But what I most often seek out is Post-Rock. The genre of Post-Rock is characterized by exploring how traditional Rock instruments and sonic textures function in a jazz or classical compositions. Artist in this genes are Explosions in the Sky, toe, and Hammock. Most importantly, most Post-Rock artists eschew lyrics.

To accompany this article, I wanted to create a Spotify playlist of Post-Rock songs that I would collect while I read for my Emotions, Texts, and Subtexts class and while writing this piece. But I had no psychic patience to approach the inevitable playlist neurosis; scuttling through every song on the  internet, meticulously placing each song in some cryptic order.

So I let “the algorithm” create my playlist for me. Below I go through my process and offer it to you to create your own. 

First, I opened Spotify, chose an artist in the genre I wanted to sample (in my case Post-Rock), and accessed Spotify’s Artist Radio feature. I pressed play, shuffle, and then as songs appeared I would add them to the list. I had a crude formula for this: I’d not include the first song, nor every 3rd song after (so after not including the first song, the next song I skipped was the 5th song). 

What I like about this approach is that my infant algorithm is an effective, but blunt tool. It doesn’t bother itself (or you) with “sample sizes” or  “regression analysis”. No. I liked this approach because it is designed to be easy. I wanted to let this playlist happen to me more than I wanted to make it.

I keep thinking of why Abdurraqib writes with no sound and it sounds horrifying to me. He wants to honor the pain that writing illicits in him. To me there is something so impossible about honor. Or rather, the giving of it. To give honor is, in my mind, an act of witness. I think it’s a recognition that something exists, has power, and it deserves awe. My insecurity and anxiety over making a playlist for this article all sprang from my fear of feeling awe while I write. And perhaps, as Abdurraqib might suggest, I’m not curating songs to help me, I’m curating my distractions; distraction not from the action of writing, but distraction from the emotional plunging that writing demands.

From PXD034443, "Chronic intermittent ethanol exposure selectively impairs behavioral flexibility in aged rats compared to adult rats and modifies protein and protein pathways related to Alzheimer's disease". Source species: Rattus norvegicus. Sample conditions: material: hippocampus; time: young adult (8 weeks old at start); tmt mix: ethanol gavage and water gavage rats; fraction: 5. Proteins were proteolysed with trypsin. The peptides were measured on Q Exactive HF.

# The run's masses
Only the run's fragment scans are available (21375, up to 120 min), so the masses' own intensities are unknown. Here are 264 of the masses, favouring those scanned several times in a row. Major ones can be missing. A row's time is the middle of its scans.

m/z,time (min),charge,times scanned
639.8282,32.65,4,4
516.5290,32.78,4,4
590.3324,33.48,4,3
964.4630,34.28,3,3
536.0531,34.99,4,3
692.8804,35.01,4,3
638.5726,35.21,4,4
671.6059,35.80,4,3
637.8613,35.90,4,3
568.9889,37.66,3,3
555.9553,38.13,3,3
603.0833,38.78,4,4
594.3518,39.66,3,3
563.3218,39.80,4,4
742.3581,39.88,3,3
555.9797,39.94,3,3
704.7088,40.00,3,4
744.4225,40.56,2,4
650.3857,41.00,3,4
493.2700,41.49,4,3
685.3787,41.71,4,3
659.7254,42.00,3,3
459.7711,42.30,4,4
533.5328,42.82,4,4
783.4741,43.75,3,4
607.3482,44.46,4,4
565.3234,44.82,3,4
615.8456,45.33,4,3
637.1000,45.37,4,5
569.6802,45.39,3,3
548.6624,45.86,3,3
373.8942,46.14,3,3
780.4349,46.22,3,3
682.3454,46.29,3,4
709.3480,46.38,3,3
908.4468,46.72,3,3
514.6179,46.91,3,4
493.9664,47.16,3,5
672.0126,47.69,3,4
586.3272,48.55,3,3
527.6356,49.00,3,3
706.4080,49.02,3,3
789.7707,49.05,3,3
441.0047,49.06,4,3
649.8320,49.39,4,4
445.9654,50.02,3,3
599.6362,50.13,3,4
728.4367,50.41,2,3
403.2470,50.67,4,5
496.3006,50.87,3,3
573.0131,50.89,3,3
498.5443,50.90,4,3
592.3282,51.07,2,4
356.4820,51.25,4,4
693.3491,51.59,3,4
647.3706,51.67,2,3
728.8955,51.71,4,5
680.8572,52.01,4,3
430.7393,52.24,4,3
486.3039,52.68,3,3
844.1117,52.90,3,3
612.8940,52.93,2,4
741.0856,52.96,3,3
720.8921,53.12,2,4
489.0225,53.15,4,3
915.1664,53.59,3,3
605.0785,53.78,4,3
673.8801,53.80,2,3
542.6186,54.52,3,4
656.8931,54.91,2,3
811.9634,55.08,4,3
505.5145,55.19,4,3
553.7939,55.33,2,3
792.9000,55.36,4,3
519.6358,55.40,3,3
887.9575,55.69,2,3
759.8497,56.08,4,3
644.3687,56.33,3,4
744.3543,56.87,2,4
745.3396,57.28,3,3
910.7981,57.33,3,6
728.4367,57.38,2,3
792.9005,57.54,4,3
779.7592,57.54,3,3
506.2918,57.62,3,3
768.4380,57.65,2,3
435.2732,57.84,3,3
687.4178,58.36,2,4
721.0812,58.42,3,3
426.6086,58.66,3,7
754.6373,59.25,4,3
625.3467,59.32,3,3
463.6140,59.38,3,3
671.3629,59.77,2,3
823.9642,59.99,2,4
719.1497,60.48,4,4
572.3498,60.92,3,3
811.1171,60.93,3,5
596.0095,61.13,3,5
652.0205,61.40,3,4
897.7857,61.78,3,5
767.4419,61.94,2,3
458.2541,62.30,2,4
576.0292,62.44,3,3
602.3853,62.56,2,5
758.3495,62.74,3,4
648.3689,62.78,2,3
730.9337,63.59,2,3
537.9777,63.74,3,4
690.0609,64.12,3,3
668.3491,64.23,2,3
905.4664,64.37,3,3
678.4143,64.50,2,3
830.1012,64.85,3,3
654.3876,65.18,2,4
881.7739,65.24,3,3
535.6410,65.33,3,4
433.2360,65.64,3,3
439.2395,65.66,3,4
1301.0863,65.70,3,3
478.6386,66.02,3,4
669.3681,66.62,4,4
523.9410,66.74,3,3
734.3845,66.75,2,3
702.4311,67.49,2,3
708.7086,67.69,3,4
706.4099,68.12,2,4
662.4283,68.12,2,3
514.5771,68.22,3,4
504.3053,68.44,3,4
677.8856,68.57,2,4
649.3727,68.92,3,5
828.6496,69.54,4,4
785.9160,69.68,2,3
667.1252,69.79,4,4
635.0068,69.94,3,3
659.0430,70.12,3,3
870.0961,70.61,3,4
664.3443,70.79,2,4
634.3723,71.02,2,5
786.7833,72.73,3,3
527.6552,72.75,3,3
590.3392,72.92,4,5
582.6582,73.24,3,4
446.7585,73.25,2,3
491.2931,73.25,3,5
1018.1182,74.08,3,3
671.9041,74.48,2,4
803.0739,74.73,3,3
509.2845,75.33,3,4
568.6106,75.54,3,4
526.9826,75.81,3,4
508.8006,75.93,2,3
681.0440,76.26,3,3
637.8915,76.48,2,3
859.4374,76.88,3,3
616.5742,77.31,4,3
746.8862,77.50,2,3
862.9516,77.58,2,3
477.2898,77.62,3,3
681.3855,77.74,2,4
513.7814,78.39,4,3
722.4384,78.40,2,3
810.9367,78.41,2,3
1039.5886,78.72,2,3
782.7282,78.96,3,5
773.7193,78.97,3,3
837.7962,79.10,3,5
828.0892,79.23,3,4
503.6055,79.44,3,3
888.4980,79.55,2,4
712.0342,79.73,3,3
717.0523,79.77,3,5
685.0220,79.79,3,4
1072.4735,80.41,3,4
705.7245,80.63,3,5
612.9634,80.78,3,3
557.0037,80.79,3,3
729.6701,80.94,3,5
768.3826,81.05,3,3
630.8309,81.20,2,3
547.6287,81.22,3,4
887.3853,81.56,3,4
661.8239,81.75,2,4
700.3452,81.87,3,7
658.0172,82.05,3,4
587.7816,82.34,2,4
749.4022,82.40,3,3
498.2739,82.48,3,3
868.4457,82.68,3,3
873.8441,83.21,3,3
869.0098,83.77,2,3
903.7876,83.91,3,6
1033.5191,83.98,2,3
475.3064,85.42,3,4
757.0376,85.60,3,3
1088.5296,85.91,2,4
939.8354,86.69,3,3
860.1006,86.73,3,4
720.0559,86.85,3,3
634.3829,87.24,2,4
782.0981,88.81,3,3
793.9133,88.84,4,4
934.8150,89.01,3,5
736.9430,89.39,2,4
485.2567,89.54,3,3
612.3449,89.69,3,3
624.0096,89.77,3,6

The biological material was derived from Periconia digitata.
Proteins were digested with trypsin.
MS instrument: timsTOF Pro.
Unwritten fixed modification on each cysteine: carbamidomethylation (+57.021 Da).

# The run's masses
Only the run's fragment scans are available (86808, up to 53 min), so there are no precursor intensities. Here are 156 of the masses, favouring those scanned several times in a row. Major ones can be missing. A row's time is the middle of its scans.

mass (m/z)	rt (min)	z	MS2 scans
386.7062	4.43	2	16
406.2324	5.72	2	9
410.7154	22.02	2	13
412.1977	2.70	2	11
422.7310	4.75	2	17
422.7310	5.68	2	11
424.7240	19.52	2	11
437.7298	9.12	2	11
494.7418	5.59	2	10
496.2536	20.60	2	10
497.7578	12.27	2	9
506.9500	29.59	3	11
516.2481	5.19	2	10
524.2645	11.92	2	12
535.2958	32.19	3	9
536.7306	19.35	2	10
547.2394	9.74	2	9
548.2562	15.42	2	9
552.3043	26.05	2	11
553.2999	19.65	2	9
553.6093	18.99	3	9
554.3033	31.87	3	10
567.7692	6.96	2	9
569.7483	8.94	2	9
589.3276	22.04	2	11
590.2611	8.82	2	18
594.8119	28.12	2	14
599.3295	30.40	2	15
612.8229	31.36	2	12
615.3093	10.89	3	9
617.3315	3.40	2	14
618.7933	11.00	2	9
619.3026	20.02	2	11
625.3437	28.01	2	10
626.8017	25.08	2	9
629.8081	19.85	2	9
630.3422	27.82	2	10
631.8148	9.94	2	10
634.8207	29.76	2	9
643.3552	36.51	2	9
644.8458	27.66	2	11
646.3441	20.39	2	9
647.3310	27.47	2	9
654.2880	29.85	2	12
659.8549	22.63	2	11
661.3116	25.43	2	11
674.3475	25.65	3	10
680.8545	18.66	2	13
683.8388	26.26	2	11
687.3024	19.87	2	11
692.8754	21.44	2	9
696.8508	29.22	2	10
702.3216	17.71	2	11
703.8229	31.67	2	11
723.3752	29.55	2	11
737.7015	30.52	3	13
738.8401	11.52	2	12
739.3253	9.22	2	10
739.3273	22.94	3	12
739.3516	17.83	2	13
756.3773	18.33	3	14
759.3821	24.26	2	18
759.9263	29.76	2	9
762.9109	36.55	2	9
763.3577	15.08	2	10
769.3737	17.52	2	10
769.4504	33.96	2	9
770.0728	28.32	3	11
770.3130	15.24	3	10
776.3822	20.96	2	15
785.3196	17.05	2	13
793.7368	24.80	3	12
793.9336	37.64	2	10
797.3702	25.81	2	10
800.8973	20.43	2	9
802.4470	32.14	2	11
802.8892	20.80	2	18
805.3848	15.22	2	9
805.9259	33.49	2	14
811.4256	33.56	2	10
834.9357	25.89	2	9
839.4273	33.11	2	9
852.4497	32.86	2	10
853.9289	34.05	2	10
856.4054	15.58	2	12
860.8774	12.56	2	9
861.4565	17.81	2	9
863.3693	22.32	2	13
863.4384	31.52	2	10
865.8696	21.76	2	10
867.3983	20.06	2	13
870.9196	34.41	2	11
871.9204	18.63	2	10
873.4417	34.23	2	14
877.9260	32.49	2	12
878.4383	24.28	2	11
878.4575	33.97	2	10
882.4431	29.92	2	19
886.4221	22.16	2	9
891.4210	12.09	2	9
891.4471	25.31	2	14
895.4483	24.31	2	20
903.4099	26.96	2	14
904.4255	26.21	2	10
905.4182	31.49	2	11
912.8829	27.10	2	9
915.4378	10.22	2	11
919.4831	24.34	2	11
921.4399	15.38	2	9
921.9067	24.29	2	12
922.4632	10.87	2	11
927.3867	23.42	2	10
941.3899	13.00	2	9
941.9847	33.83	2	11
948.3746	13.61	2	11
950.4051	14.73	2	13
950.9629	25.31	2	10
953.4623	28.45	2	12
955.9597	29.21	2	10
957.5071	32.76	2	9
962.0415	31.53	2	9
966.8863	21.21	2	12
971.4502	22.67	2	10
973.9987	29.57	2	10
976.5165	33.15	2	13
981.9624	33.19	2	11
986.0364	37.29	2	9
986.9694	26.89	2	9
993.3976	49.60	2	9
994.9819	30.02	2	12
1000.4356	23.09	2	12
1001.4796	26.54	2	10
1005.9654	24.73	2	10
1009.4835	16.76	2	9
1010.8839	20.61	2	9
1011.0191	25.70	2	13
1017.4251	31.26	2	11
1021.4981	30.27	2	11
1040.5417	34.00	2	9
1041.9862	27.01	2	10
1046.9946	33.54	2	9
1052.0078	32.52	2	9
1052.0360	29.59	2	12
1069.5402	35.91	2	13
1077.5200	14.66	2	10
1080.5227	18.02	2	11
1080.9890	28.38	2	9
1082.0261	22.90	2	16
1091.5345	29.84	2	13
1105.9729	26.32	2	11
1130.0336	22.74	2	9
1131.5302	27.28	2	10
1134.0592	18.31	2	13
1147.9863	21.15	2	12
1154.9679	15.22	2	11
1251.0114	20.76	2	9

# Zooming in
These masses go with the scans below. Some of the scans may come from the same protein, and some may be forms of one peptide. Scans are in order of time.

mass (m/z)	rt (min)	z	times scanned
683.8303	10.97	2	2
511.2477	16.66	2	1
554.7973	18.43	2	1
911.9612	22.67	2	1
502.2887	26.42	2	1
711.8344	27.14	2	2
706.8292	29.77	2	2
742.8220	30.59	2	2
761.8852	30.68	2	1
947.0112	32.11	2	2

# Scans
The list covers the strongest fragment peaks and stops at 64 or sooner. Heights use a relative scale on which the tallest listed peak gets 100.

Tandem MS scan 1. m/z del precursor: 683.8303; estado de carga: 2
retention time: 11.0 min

Like making the playlist for this article, I hope writing will just happen to me. Perhaps I have harbored a naive expectation that if I write long enough and with enough careful distraction, I could slip off the curb and fall into writing expertise. Often writing demands an emotional tax I’m not willing to let tread on me, but it’s always to my writing’s detriment. 

Please don’t let this graduate-level pontification suggest that I think you listening to music makes it impossible to feel the full weight and range of emotion while writing. Of course it can. But this is why Abdurraqib’s statement, that he “honors his pain,” rattled me: because to be at the point where you can honor the horrors of this world means he must have already done the work of forgiving. Forgiving pain and evil and heartache and facebook for everything they take and loving what we can learn from their blunt lessons. I want to learn, Abdurraqib. I hope to learn how to sit with my pain, me on one arm of the couch, her in the kitchen holding a spatula like a knife.